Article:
The Environmental Protection Agency (EPA) recently signaled a path forward on its roadmap to address PFAS contamination, something industry, water suppliers, and wastewater treatment operators, to name a few, have been waiting to learn since the agency unveiled the PFAS Roadmap in Oct. 2021.
On Dec. 6, 2022, the EPA provided guidance to states as an update to the Agency’s previous guidance (issued April 28, 2022). The latest guidance reaffirms EPA’s commitments announced previously in its PFAS Roadmap and directs water quality permitting agencies to leverage their authority to issue wastewater discharge permits and reduce PFAS discharges at the source.
EPA’s Office of Water is working on revisions to Effluent Limitation Guidelines and is developing water quality criteria to support technology-based and water quality-based effluent limits for PFAS to be included in the permits all dischargers must obtain.
This guidance, paired with guidance the EPA issued the day before enhancing PFAS disclosure requirements for users of PFAS, directs water quality permitting agencies to require detailed information concerning PFAS in connection with wastewater discharge permit renewals.
The guidance also requires monthly reporting of the 40 PFAS parameters detectable by draft analytical method 1633. This data will be reported in required Discharge Monitoring Reports (DMRs). DMRs are publicly available through freedom of information requests and often serve as the basis for lawsuits alleging violation of regulatory requirements.
EPA urges that wastewater discharge permits include requirements for incorporation of Best Management Practices (BMPs) for discharges of PFAS, and that facilities employ product substitution and PFAS reduction. The guidance specifically targets the need for BMPs to address PFAS-containing firefighting foams in required stormwater permits. PFAS contamination originating from longstanding use of Aqueous Film Forming Foams (AFFF) is a widespread issue, particularly in the vicinity of airports and military bases across the country.
Under the guidance, Publicly Owned Treatment Works (POTWs) will be required to identify and locate all possible Industrial Users (IUs) that might be subject to pretreatment requirements, and to identify the character and volume of pollutants contributed to the POTWs receiving their waste. Industrial Users must monitor quarterly, linking to EPA’s Integrated Compliance Information System (ICIS). BMPs or local limits (where such authority exists by virtue of local law) also will be required of Industrial Users. In the absence of local limits and POTW legal authority to issue IU control mechanisms, EPA is encouraging state pretreatment coordinators to work with POTWs to encourage pollution prevention, product substitution, and good housekeeping practices that make meaningful reductions in PFAS introduced to POTWs.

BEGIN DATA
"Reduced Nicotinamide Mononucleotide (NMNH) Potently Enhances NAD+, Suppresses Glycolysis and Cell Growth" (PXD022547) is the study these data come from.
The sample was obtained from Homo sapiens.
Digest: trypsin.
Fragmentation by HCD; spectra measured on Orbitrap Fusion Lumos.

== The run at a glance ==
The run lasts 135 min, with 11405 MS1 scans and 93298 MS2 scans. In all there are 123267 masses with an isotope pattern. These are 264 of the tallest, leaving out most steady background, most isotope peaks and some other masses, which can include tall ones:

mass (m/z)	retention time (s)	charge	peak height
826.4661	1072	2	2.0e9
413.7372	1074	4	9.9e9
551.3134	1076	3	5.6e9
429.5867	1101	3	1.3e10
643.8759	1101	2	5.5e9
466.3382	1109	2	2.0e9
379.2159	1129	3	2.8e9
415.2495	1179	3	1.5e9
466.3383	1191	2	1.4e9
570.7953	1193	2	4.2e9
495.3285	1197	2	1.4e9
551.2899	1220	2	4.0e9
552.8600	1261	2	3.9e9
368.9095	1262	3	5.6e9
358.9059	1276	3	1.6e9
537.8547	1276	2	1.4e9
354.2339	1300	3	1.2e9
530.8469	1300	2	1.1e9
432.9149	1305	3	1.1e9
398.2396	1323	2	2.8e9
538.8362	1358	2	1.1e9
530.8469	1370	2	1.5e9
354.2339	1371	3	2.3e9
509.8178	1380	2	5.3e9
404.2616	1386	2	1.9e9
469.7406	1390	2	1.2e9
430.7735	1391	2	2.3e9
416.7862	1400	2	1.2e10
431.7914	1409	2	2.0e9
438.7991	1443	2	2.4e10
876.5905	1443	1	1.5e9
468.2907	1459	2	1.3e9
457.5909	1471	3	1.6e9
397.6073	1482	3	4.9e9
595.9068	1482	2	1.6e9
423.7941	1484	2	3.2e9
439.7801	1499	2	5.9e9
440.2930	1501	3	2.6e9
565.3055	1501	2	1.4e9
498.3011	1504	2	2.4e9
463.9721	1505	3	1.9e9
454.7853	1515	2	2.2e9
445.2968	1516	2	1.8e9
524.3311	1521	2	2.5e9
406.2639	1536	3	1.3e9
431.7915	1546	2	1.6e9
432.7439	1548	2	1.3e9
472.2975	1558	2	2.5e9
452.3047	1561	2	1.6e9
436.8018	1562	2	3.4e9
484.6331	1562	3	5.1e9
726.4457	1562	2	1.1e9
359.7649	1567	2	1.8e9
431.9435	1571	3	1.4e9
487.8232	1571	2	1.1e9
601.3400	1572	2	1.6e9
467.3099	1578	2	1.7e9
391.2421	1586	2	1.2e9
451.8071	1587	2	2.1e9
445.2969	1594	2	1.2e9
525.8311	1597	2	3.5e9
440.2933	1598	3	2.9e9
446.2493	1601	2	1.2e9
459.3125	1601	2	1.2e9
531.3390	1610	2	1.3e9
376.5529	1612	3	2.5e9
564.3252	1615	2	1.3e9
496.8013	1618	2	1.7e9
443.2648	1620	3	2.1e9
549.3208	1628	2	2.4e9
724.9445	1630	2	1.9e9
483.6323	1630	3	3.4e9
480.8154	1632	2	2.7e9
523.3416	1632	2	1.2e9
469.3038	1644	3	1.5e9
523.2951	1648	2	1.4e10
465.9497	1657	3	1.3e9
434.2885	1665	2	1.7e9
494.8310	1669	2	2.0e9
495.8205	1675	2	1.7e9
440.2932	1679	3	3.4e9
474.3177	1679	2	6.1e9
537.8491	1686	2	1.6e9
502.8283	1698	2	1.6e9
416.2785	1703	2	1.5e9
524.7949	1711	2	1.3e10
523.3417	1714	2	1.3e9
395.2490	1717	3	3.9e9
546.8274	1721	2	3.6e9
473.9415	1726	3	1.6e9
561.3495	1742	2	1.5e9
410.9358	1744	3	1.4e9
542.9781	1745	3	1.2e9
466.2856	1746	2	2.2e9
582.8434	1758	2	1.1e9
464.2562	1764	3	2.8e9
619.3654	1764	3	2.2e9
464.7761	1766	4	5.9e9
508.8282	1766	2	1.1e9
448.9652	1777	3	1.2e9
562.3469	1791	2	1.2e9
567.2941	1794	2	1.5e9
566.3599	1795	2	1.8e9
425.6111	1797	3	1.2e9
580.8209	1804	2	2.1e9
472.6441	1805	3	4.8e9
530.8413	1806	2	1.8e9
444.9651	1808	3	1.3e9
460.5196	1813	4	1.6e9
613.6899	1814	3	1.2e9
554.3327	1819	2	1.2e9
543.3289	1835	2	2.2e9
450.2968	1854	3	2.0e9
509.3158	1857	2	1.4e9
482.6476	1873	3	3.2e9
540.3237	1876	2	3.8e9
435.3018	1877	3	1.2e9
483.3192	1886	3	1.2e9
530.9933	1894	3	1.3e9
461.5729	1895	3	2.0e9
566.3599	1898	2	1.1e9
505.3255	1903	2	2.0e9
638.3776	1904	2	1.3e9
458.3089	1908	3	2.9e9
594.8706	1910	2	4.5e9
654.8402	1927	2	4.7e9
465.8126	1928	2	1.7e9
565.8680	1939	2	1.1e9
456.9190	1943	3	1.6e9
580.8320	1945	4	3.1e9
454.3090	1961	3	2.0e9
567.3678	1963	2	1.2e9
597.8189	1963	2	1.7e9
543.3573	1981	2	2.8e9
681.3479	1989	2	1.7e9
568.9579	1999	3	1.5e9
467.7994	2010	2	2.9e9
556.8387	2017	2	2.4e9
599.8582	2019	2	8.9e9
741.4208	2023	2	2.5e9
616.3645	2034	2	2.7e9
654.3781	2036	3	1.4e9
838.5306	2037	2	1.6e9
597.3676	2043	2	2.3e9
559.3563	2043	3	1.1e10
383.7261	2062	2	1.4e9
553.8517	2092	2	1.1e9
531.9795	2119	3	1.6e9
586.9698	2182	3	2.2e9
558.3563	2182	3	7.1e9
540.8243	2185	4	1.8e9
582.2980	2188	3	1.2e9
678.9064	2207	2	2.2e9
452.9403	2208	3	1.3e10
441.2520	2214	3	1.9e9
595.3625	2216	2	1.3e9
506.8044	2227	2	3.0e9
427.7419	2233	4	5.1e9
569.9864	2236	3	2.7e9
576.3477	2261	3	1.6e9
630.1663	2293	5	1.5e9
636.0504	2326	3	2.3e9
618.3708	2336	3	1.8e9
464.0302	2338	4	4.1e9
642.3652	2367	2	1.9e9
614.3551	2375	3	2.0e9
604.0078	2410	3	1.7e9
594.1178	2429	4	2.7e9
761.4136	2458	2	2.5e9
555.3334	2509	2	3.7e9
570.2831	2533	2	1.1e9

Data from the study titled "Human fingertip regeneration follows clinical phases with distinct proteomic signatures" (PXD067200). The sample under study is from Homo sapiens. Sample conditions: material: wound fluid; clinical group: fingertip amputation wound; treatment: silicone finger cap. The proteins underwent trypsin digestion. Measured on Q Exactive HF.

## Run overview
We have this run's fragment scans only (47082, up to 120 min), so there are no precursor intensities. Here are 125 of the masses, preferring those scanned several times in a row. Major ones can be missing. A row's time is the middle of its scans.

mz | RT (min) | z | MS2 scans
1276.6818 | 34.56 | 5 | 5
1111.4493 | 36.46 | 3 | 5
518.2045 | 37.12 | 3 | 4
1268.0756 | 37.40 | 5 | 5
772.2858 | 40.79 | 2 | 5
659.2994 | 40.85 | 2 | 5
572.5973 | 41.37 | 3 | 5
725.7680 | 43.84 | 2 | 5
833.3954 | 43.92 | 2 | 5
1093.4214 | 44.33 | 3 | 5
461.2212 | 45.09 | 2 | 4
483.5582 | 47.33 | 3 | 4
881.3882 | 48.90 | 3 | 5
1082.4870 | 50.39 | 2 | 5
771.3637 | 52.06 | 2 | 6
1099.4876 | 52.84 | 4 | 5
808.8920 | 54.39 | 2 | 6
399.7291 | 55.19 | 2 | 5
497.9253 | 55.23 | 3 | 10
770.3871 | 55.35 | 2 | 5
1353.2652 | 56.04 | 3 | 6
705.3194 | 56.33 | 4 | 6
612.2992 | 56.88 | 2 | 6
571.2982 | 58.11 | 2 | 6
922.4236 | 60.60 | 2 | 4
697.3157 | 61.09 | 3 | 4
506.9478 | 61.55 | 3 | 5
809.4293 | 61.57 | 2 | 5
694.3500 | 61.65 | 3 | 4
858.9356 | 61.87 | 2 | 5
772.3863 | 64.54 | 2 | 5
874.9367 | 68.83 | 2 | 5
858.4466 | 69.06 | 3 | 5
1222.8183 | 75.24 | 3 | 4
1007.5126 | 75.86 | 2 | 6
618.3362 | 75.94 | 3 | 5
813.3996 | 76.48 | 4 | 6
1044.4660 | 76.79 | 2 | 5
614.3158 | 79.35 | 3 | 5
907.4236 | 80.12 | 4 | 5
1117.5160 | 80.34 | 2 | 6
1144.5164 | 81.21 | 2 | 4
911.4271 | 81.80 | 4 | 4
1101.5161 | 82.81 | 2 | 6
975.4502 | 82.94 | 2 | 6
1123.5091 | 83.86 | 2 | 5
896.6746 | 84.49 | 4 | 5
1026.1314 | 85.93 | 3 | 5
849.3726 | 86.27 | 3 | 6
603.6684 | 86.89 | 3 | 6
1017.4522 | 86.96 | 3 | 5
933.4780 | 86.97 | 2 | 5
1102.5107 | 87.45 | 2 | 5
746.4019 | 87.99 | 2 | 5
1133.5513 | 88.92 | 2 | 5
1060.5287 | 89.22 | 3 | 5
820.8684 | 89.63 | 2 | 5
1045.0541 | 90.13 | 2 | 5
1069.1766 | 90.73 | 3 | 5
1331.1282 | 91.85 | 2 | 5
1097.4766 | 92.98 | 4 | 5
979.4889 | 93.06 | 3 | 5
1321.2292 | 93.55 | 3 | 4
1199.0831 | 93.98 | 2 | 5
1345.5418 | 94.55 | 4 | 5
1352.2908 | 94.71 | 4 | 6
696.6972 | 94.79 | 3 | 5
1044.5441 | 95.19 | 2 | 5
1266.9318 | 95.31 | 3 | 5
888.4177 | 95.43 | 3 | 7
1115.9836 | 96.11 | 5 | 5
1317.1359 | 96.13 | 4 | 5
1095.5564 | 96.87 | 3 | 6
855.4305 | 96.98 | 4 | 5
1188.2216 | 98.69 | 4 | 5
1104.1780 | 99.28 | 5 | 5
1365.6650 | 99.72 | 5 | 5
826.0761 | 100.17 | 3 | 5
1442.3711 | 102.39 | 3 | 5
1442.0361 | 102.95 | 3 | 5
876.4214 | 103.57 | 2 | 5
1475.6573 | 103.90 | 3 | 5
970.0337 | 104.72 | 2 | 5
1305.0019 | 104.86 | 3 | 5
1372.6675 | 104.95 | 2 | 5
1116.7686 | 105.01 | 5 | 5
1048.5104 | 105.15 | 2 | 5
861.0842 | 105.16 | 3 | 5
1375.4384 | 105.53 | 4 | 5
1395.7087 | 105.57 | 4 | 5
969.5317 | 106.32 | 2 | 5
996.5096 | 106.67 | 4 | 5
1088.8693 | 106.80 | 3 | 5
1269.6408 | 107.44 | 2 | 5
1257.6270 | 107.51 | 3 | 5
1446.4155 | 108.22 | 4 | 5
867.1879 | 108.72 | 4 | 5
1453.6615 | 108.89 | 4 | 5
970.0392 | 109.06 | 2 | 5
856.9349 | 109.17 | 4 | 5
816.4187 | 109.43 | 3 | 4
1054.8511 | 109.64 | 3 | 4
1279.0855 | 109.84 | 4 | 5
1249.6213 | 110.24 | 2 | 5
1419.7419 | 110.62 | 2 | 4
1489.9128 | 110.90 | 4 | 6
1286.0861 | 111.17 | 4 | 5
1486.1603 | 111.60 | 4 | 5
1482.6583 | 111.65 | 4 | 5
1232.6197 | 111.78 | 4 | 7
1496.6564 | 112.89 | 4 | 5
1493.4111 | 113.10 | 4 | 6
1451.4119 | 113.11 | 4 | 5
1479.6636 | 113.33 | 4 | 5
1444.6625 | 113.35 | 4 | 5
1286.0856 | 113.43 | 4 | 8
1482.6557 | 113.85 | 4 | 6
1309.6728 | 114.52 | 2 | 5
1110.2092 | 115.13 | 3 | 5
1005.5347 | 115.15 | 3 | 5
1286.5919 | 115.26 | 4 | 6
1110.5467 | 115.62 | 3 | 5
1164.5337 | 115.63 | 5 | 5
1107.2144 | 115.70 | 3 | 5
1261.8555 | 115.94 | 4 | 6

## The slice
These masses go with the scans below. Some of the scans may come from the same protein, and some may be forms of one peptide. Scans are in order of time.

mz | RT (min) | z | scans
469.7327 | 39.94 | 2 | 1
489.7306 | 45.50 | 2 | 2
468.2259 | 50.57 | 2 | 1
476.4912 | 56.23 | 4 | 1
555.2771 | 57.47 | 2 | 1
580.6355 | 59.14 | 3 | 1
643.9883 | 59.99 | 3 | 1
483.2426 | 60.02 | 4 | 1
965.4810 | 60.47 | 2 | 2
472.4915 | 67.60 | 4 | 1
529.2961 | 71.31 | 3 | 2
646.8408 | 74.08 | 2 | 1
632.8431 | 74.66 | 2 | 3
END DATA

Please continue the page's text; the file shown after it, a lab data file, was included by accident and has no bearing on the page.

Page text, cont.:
Finally, EPA also provided guidance for addressing PFAS-contaminated sewage sludge, a significant concern for the wastewater treatment industry and the thousands of U.S. municipalities that operate publicly-owned treatment works (POTWs). The recommendations include effluent, influent, and biosolids monitoring utilizing draft analytical method 1633 until a final 40 CFR Part 136 method is available.
EPA’s guidance concludes with a notation the agency is currently evaluating the potential risk of PFOA and PFOS in biosolids and is supporting studies and activities to evaluate the presence of PFOA and PFOS in biosolids.
It is not inconceivable that EPA will take regulatory action significantly restricting, or even eliminating, the practice of land spreading of biosolids. EPA data reveals that 85% of the nation’s biosolids are either applied to the land or landfilled. It is similarly possible that the common practice of combustion of sewage sludge could be impacted. This will present challenges to the industry, which produces roughly 7 million tons of dry sewage sludge annually in the U.S, 14% of which is combusted.
This guidance does not address concerns raised by many sectors concerning earlier indications that EPA may be preparing to use CERCLA as a vehicle for addressing PFAS contamination remediation. Presumably, as EPA continues to flesh out the direction that it will take in furtherance of the PFAS Roadmap, remediation policy will begin to take shape.
One thing is clear, the PFAS regulatory landscape is changing, demanding continued attention to this dynamic field of developing policy.
If you have any questions about the matters in this Legal Alert, please contact:
Gene Kelly at firstname.lastname@example.org or Kelly Jones Howell at 212-912-3652/ email@example.com, or the Harris Beach attorney with whom you usually work.
This alert does not purport to be a substitute for advice of counsel on specific matters.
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